Uncharted 4, Charted!

Uncharted 4 has been the highest anticipated PlayStation title since the release of the PS4. After many delays and changes to the creative team at Naughty Dog which caused the project to be started from scratch with 8 months of work being scrapped, the game finally released on May 10th and now we can see if it was worth the wait.

Special Edition of A Thief’s End

First thing to note is that you should definitely play the previous games before starting A Thief’s End. There are many nods to preceding events which is a lovely touch that really shows care and attention to detail that veteran fans will really appreciate. The other reason to play is to appreciate how far this game has come over the years. Although I only recently played the games for the first time, I have enjoyed every moment that you get to relive with Nathan throughout A Thief’s End. This series is also one of the flagship titles for Sony’s Playstation consoles and are reason enough to buy the console if you haven’t already. The image below will provide a little reason why….

Graphics comparison – courtesy of Mr Anthony Clark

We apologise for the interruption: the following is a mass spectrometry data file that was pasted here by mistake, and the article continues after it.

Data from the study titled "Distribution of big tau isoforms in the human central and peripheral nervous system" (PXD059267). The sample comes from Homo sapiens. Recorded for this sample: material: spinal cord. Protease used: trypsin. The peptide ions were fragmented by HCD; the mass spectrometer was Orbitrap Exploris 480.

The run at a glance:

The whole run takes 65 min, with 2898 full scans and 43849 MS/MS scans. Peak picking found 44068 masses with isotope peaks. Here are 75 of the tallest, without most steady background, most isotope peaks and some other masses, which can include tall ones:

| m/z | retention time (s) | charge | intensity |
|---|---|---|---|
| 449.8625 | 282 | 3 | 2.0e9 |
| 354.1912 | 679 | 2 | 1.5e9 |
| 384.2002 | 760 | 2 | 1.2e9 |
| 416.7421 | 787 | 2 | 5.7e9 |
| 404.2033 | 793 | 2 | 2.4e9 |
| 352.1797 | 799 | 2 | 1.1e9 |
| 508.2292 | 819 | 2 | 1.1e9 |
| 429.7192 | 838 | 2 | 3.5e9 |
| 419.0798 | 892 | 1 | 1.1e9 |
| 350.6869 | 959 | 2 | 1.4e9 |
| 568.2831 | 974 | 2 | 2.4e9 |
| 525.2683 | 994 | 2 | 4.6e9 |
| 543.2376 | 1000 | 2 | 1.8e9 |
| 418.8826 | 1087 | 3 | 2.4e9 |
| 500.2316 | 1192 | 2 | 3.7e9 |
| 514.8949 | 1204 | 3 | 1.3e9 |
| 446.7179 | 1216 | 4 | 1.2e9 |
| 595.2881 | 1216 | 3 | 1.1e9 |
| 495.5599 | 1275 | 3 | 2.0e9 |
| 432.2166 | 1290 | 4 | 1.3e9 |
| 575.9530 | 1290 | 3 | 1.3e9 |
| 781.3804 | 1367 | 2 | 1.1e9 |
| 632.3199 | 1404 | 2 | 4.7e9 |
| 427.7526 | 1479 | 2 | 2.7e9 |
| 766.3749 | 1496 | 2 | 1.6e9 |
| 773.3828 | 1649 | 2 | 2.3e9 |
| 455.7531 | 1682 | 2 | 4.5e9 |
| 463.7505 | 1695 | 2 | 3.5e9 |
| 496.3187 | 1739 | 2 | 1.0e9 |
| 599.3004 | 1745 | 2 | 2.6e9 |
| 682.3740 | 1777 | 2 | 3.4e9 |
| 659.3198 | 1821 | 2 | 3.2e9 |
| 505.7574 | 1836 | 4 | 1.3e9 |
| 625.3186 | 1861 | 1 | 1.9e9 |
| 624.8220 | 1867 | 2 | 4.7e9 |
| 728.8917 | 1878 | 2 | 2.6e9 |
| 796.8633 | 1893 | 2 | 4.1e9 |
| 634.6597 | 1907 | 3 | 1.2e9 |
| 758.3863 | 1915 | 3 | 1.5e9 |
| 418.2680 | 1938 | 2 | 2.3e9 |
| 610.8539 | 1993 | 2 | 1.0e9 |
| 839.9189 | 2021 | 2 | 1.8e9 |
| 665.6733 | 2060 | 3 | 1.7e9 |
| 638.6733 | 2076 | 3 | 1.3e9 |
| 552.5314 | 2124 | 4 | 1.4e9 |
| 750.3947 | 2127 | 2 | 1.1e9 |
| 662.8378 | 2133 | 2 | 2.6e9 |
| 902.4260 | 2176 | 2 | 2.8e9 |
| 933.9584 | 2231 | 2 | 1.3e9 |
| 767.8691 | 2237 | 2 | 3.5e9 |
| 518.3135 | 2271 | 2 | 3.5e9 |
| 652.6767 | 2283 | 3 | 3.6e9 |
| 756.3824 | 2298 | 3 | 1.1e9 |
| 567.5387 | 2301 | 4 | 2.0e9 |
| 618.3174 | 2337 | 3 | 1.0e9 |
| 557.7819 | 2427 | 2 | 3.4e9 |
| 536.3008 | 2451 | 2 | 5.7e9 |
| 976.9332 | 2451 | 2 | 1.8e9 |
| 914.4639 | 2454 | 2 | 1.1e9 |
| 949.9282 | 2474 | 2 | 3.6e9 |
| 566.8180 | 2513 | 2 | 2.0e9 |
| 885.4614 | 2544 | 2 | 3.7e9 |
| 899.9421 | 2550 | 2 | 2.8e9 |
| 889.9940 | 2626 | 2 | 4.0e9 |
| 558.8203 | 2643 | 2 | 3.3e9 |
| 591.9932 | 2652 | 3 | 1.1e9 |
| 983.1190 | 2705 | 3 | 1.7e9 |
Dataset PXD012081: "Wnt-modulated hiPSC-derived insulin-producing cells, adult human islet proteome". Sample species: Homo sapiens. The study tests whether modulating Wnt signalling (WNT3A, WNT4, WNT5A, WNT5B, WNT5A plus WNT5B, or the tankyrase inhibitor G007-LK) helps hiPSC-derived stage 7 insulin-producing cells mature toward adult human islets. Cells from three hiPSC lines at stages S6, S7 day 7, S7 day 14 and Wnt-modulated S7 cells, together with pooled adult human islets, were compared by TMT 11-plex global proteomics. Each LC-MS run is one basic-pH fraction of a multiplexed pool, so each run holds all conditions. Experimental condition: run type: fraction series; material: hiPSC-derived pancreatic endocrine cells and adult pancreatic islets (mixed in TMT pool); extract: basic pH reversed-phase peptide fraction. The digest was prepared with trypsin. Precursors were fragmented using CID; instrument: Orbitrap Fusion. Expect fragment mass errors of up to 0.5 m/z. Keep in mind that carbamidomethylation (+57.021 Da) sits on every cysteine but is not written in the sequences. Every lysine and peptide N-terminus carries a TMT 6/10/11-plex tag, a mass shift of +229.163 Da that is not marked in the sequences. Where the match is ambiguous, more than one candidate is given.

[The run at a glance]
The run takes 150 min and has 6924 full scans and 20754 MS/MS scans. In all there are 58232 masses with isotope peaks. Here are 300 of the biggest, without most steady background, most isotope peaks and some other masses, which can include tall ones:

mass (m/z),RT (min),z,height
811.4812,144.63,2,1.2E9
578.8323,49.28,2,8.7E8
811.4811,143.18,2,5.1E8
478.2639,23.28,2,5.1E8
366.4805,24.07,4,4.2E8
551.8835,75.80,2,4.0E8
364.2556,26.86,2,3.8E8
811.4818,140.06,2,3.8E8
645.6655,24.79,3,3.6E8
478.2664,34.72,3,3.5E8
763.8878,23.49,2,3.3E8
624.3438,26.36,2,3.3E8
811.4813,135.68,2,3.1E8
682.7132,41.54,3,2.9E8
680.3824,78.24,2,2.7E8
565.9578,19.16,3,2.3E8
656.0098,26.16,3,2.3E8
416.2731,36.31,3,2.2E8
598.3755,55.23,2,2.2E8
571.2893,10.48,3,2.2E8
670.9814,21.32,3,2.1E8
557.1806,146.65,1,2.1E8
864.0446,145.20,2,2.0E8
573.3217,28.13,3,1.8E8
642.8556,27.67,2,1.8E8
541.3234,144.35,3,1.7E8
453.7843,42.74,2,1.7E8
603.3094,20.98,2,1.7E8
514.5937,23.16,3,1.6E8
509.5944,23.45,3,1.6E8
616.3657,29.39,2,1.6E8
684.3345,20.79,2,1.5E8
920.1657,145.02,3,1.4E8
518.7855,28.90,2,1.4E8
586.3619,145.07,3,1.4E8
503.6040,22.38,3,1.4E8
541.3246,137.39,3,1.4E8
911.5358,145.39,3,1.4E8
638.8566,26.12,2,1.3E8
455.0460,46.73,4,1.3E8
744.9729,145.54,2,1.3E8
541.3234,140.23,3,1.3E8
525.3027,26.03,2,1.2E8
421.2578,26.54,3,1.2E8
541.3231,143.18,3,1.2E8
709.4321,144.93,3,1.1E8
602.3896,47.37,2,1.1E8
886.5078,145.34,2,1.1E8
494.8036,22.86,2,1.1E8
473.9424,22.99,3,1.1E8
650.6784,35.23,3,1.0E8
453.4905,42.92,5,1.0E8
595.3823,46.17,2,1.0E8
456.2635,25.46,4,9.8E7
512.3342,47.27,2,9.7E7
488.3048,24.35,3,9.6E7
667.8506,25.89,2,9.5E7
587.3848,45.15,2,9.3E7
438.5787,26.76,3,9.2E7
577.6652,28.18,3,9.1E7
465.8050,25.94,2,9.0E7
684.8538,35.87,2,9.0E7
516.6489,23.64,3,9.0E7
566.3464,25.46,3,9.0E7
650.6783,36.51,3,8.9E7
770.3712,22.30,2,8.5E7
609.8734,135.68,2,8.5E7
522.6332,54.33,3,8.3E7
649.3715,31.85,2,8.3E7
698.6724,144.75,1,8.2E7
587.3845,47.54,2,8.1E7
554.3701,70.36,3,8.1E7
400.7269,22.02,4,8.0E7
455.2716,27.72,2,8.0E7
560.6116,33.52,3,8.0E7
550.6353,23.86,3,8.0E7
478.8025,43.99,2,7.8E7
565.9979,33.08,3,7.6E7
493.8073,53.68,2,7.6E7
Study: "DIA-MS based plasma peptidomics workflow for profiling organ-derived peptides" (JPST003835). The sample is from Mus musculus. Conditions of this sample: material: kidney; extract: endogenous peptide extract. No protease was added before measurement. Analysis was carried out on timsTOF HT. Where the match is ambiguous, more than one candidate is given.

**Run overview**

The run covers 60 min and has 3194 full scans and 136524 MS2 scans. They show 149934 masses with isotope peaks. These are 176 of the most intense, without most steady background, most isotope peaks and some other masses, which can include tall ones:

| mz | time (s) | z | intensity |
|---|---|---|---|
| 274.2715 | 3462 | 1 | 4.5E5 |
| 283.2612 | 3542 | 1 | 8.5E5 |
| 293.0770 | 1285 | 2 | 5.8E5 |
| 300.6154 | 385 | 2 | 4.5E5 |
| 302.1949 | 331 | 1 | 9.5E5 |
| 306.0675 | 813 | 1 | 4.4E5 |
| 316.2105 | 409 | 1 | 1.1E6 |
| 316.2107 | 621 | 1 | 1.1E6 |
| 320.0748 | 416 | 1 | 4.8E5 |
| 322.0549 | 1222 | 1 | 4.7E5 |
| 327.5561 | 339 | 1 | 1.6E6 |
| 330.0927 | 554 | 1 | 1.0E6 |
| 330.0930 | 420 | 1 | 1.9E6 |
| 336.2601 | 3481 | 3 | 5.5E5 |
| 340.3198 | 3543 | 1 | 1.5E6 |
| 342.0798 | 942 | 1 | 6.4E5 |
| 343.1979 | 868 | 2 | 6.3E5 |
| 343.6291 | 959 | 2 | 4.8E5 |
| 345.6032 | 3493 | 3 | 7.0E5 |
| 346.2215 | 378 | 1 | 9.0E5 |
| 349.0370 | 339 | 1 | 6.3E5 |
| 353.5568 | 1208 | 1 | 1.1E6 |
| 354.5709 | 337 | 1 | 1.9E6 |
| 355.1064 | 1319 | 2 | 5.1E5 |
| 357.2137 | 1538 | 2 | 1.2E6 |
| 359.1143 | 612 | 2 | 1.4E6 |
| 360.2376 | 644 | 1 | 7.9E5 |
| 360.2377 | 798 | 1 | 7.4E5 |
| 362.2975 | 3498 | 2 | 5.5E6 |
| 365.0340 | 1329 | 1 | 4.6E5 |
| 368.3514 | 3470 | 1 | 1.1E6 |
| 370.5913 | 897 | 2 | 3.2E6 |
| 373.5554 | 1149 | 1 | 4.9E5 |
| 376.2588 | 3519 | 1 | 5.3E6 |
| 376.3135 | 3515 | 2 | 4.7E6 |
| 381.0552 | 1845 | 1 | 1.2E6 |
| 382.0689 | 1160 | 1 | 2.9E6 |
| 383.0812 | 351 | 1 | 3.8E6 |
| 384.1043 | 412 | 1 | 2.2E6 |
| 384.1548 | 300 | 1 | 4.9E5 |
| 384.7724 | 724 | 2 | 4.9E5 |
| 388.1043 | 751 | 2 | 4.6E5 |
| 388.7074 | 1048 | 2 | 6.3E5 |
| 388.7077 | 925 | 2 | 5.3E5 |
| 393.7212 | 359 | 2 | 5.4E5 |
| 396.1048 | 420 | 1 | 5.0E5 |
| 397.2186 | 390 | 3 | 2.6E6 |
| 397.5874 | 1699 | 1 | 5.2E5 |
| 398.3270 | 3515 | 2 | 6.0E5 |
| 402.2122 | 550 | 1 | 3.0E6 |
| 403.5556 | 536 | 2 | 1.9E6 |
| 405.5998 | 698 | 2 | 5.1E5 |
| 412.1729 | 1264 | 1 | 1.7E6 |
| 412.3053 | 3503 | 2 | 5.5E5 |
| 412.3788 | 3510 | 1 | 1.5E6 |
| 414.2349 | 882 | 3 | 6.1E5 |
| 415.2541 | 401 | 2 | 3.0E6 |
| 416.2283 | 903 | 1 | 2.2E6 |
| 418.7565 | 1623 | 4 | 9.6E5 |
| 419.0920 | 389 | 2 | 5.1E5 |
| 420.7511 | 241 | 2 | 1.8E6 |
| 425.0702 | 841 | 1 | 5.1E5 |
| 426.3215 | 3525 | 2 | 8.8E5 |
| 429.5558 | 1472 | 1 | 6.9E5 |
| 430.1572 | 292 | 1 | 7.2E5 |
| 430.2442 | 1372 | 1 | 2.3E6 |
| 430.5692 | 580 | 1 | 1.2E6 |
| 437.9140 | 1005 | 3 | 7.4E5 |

But in all seriousness, you should probably consider purchasing a PS4 and getting the Nathan Drake Collection along with the latest and sadly, it seems, the last Uncharted title. Speaking of Nathan, it’s time to set the scene a little. Uncharted 4: A Thief’s End is set a couple of years after the events of Uncharted 3. Nathan has a job, a home, his life with Elena with little evidence of his past adventures other than what is tucked away in boxes. Then Nathan’s older brother Sam, who he thought was dead turns up to remind him of their quest to find the treasure of Pirate Captain Henry Avery. Nathan agrees to join the hunt for the treasure and the rest, as they say, you’ll have to find out for yourself.
Let me start by saying that this game really wants you to be immersed from the very beginning. There are a lot of cut scenes that seamlessly move into gameplay to set the scenes of past and present instances which I didn’t mind at all while others may feel there are too many. Either way, you can’t please everyone and some gamers don’t know when to just enjoy the ride. There’s a lot of emotion from the start and if you love Nathan then you’ll probably spend most cut scenes staring at his lovely face just hoping that everything will work out in the end. It really has that Last Of Us feel but not in a way that detracts from it clearly being an Uncharted game instead of a carbon copy which was always going to be the danger for this title. The story is great and fits well within the series modus operandi. From start to end, it is very difficult to put down and part of me wishes I had played it first and then streamed the game afterwards but I wanted to share the experience with others. I didn’t want to rush through the game but at the same time I wanted to constantly play it because it had me hooked and I thoroughly enjoyed the gameplay style this time around.